Two waters

Initially I didn’t think much of Shark Bay but after a couple of nights there, the place really grew on me. Shark Bay is called Gutharragudain in the local Aboriginal language, which means two waters, refering to the two bays that form Shark Bay. 

Aboriginal people have lived in this area for thousands of years. They believe that the most important things in life are Culture and Country. Learning to live in this world come from their philosophy of life Education, Understanding and finally Respect to the Culture and Country. By teaching the future generations on the harmonious way of living with nature (or Country), Aboriginal people have been able to survive harsh environments in Australia. Shark Bay has the best of two worlds, the red sands of the desert of the Outback and the sea. It also has what comes with that which is the constant need to find fresh water; especially as around the Shark Bay area the salt concentration in the water is 1.5 times that of which any other ocean. It is Kangaroos who find the source of water; they dig half a meter in where they smell the fresh water and let the hole they dug fill up with drinkable water that is filtered through the sand. Other animals then follow and drink from the waterholes these marsupials created. This is one of the many things Aboriginal people have learnt from living and respecting Country. 

Like this, there is much wisdom that our Aboriginal tour guide, Capes, shares with us as he tries to help us understand how to interact with country. The Aboriginal ingredients are now becoming a culinary delicacy in many fine dining restaurants. Chefs come to seek for plants and animals to cook for their clients. Our guide tells us how wrong that is. Each dish tells a story, has a song, a significance and obviously a season. The season for when the plant or animal is available – which are closely related. Not on demand.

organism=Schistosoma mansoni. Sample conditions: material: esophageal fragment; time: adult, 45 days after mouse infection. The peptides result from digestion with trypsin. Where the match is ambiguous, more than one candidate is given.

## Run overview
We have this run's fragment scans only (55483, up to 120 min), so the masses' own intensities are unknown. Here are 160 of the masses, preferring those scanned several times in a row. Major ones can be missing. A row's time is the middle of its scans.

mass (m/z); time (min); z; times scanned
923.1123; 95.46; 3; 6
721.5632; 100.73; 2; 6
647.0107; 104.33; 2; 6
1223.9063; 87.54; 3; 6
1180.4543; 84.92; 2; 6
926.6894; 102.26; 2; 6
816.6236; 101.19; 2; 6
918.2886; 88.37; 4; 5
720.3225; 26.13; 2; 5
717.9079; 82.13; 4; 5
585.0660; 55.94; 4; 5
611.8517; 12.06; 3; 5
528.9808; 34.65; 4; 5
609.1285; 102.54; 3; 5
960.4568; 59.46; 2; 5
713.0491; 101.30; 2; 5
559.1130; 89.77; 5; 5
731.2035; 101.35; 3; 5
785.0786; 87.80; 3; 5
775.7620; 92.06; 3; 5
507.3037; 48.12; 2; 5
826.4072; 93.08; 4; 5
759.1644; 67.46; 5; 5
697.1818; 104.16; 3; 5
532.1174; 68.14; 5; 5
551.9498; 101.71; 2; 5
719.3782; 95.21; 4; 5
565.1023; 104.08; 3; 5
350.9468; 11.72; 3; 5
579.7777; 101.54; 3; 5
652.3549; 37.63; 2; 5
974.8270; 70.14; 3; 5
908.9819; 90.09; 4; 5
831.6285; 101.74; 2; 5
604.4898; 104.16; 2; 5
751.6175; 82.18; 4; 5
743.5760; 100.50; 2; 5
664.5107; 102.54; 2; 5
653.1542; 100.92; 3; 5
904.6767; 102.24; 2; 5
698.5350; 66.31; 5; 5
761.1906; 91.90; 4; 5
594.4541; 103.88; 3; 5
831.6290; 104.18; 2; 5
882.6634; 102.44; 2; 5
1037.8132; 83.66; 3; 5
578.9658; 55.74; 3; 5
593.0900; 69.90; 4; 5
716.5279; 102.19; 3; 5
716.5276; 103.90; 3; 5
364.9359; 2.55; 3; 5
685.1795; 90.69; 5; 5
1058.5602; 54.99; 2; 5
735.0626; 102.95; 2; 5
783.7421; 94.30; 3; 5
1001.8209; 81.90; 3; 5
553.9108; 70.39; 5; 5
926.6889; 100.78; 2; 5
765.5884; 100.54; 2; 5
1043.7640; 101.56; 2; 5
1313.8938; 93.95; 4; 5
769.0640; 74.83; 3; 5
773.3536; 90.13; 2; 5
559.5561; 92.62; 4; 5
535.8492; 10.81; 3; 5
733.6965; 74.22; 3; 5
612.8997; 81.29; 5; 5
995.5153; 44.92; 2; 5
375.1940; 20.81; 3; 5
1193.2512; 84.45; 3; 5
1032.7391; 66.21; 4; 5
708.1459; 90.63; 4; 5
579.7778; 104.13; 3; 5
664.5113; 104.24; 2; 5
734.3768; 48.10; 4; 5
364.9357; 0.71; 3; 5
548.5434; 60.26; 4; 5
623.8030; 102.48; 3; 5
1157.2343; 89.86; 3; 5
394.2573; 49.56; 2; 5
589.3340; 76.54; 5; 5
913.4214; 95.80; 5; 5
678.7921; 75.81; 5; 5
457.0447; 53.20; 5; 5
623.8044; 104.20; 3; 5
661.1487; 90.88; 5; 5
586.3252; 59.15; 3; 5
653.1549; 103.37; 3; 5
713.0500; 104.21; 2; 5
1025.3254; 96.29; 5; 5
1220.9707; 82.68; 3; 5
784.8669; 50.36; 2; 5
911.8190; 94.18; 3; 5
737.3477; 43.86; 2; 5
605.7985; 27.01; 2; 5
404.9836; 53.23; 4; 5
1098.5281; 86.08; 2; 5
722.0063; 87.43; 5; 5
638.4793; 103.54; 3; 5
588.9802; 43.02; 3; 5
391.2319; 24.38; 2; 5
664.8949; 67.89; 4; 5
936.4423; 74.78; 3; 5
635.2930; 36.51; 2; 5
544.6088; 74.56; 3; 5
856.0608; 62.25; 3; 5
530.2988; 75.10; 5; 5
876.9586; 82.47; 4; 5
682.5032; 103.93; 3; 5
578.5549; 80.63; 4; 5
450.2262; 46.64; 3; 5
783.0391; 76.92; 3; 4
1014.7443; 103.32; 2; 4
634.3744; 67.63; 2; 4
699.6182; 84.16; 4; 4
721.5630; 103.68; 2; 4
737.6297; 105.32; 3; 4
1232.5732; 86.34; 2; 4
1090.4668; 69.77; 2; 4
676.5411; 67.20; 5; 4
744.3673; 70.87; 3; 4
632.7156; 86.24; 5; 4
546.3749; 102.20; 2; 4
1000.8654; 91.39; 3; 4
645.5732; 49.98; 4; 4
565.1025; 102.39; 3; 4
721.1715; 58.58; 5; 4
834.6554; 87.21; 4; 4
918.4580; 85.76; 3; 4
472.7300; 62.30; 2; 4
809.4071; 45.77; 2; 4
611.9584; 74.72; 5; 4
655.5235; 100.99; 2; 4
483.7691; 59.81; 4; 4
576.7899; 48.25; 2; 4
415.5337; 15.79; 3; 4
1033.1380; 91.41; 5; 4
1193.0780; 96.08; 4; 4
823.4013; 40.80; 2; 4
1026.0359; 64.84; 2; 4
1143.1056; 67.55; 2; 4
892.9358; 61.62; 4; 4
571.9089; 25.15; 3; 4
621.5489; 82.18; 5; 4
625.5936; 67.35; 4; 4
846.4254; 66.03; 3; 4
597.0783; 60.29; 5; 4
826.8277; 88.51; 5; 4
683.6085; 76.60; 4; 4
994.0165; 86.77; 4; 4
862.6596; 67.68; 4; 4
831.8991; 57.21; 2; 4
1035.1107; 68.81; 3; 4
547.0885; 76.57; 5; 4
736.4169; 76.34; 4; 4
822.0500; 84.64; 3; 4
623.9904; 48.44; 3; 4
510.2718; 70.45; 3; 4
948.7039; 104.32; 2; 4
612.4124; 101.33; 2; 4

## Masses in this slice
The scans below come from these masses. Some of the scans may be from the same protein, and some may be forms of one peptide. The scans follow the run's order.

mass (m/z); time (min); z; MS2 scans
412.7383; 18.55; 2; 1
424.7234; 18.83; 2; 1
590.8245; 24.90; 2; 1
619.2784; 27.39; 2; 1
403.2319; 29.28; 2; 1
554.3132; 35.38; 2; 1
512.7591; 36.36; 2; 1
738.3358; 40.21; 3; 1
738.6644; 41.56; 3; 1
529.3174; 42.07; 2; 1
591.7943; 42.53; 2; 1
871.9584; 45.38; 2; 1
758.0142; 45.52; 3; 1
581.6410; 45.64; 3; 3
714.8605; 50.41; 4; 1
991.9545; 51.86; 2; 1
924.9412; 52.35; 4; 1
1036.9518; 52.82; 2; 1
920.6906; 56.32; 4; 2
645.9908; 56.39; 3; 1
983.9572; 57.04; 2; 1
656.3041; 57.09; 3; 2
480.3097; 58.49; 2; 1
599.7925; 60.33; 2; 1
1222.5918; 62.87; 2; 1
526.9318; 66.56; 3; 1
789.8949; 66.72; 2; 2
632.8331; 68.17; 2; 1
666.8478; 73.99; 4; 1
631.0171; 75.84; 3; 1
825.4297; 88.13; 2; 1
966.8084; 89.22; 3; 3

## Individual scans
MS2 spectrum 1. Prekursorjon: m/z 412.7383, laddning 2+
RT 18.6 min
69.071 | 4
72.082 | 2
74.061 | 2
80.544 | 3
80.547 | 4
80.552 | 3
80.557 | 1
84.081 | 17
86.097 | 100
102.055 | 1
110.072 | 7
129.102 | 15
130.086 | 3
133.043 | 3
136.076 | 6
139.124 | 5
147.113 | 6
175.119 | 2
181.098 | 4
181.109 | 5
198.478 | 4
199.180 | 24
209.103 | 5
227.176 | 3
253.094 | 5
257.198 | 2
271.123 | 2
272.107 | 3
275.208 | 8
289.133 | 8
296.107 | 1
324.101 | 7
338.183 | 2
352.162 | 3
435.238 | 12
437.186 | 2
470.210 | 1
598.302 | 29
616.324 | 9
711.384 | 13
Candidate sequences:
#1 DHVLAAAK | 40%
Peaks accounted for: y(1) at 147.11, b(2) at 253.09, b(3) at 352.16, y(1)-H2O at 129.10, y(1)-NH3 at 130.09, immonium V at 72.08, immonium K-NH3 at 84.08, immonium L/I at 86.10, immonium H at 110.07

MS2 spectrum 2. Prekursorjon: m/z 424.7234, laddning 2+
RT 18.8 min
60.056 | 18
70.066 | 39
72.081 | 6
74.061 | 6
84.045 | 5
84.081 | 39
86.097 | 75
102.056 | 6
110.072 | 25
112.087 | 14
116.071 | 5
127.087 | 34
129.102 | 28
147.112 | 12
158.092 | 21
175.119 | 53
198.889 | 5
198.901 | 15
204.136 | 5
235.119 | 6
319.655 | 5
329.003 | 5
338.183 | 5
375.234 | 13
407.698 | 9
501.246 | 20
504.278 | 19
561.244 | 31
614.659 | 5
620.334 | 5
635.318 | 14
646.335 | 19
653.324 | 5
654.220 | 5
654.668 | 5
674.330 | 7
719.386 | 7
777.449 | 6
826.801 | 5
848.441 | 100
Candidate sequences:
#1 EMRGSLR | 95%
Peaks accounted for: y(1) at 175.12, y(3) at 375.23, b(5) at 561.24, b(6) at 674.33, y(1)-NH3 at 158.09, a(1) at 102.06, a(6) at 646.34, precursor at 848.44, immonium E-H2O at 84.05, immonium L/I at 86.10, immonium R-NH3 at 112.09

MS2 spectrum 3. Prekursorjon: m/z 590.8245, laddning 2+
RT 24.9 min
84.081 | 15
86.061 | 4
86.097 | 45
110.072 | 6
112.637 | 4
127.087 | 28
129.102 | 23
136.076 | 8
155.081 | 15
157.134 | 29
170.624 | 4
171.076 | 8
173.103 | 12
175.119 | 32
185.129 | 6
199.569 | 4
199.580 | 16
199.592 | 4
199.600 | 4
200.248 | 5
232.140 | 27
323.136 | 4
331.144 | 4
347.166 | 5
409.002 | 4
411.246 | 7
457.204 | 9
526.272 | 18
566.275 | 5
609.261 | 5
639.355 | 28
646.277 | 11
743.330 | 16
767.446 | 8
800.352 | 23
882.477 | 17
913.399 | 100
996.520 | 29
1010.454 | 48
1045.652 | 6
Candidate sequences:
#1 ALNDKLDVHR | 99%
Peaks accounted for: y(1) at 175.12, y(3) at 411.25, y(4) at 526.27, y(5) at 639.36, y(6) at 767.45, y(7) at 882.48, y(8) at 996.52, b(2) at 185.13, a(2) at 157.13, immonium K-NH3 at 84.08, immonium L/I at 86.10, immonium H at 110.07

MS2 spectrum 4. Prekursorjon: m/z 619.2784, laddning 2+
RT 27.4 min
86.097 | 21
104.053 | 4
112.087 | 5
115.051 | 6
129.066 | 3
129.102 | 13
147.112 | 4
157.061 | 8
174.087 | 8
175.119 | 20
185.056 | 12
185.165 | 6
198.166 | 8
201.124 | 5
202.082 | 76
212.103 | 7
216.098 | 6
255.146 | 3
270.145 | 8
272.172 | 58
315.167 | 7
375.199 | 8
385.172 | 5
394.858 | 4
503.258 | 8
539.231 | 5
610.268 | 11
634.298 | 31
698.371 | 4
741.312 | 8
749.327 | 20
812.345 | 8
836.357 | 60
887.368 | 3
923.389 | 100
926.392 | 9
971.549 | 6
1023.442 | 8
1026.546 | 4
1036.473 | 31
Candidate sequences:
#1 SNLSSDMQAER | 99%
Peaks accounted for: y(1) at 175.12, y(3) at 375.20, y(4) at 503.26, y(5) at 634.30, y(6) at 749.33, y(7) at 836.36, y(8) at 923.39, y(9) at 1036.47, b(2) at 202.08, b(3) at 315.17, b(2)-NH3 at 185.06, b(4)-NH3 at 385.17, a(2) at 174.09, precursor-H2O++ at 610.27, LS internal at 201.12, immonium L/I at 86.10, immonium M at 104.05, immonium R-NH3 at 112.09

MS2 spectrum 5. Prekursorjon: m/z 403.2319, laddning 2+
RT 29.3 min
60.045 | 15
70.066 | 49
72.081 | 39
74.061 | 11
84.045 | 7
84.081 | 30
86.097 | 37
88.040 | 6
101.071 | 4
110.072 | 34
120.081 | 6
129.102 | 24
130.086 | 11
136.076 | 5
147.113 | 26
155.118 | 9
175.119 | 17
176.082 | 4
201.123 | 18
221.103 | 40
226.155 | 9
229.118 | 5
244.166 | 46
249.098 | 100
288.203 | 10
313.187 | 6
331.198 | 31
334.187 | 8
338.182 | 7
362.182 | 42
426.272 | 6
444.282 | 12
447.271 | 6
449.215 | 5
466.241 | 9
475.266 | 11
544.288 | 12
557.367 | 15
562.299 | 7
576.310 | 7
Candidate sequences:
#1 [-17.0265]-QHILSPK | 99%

Our tour guide takes us to the big lagoon in the Francois Peron National Park which once upon a time used to be a station to farm goats and sheep. Since 1993 it has been a National Park, world heritage area. Conservation efforts have been put into place, including project Eden to reintroduce endemic species and the extermination of pest animals like feral cats, foxes and goats. To achieve these killings, throughout the park there are sausages put in with 1080 poison that is made from an endemic plant to which endemic animals have tolerance but invasive species will die from. Capes tells us about the program they are trying to put in place in which Aboriginal people can catch the goats and sell them for their meat and thus make a living, intead of killing and wasting the animal. 

The hard work of kayaking 5kms almost all day really was worth it. 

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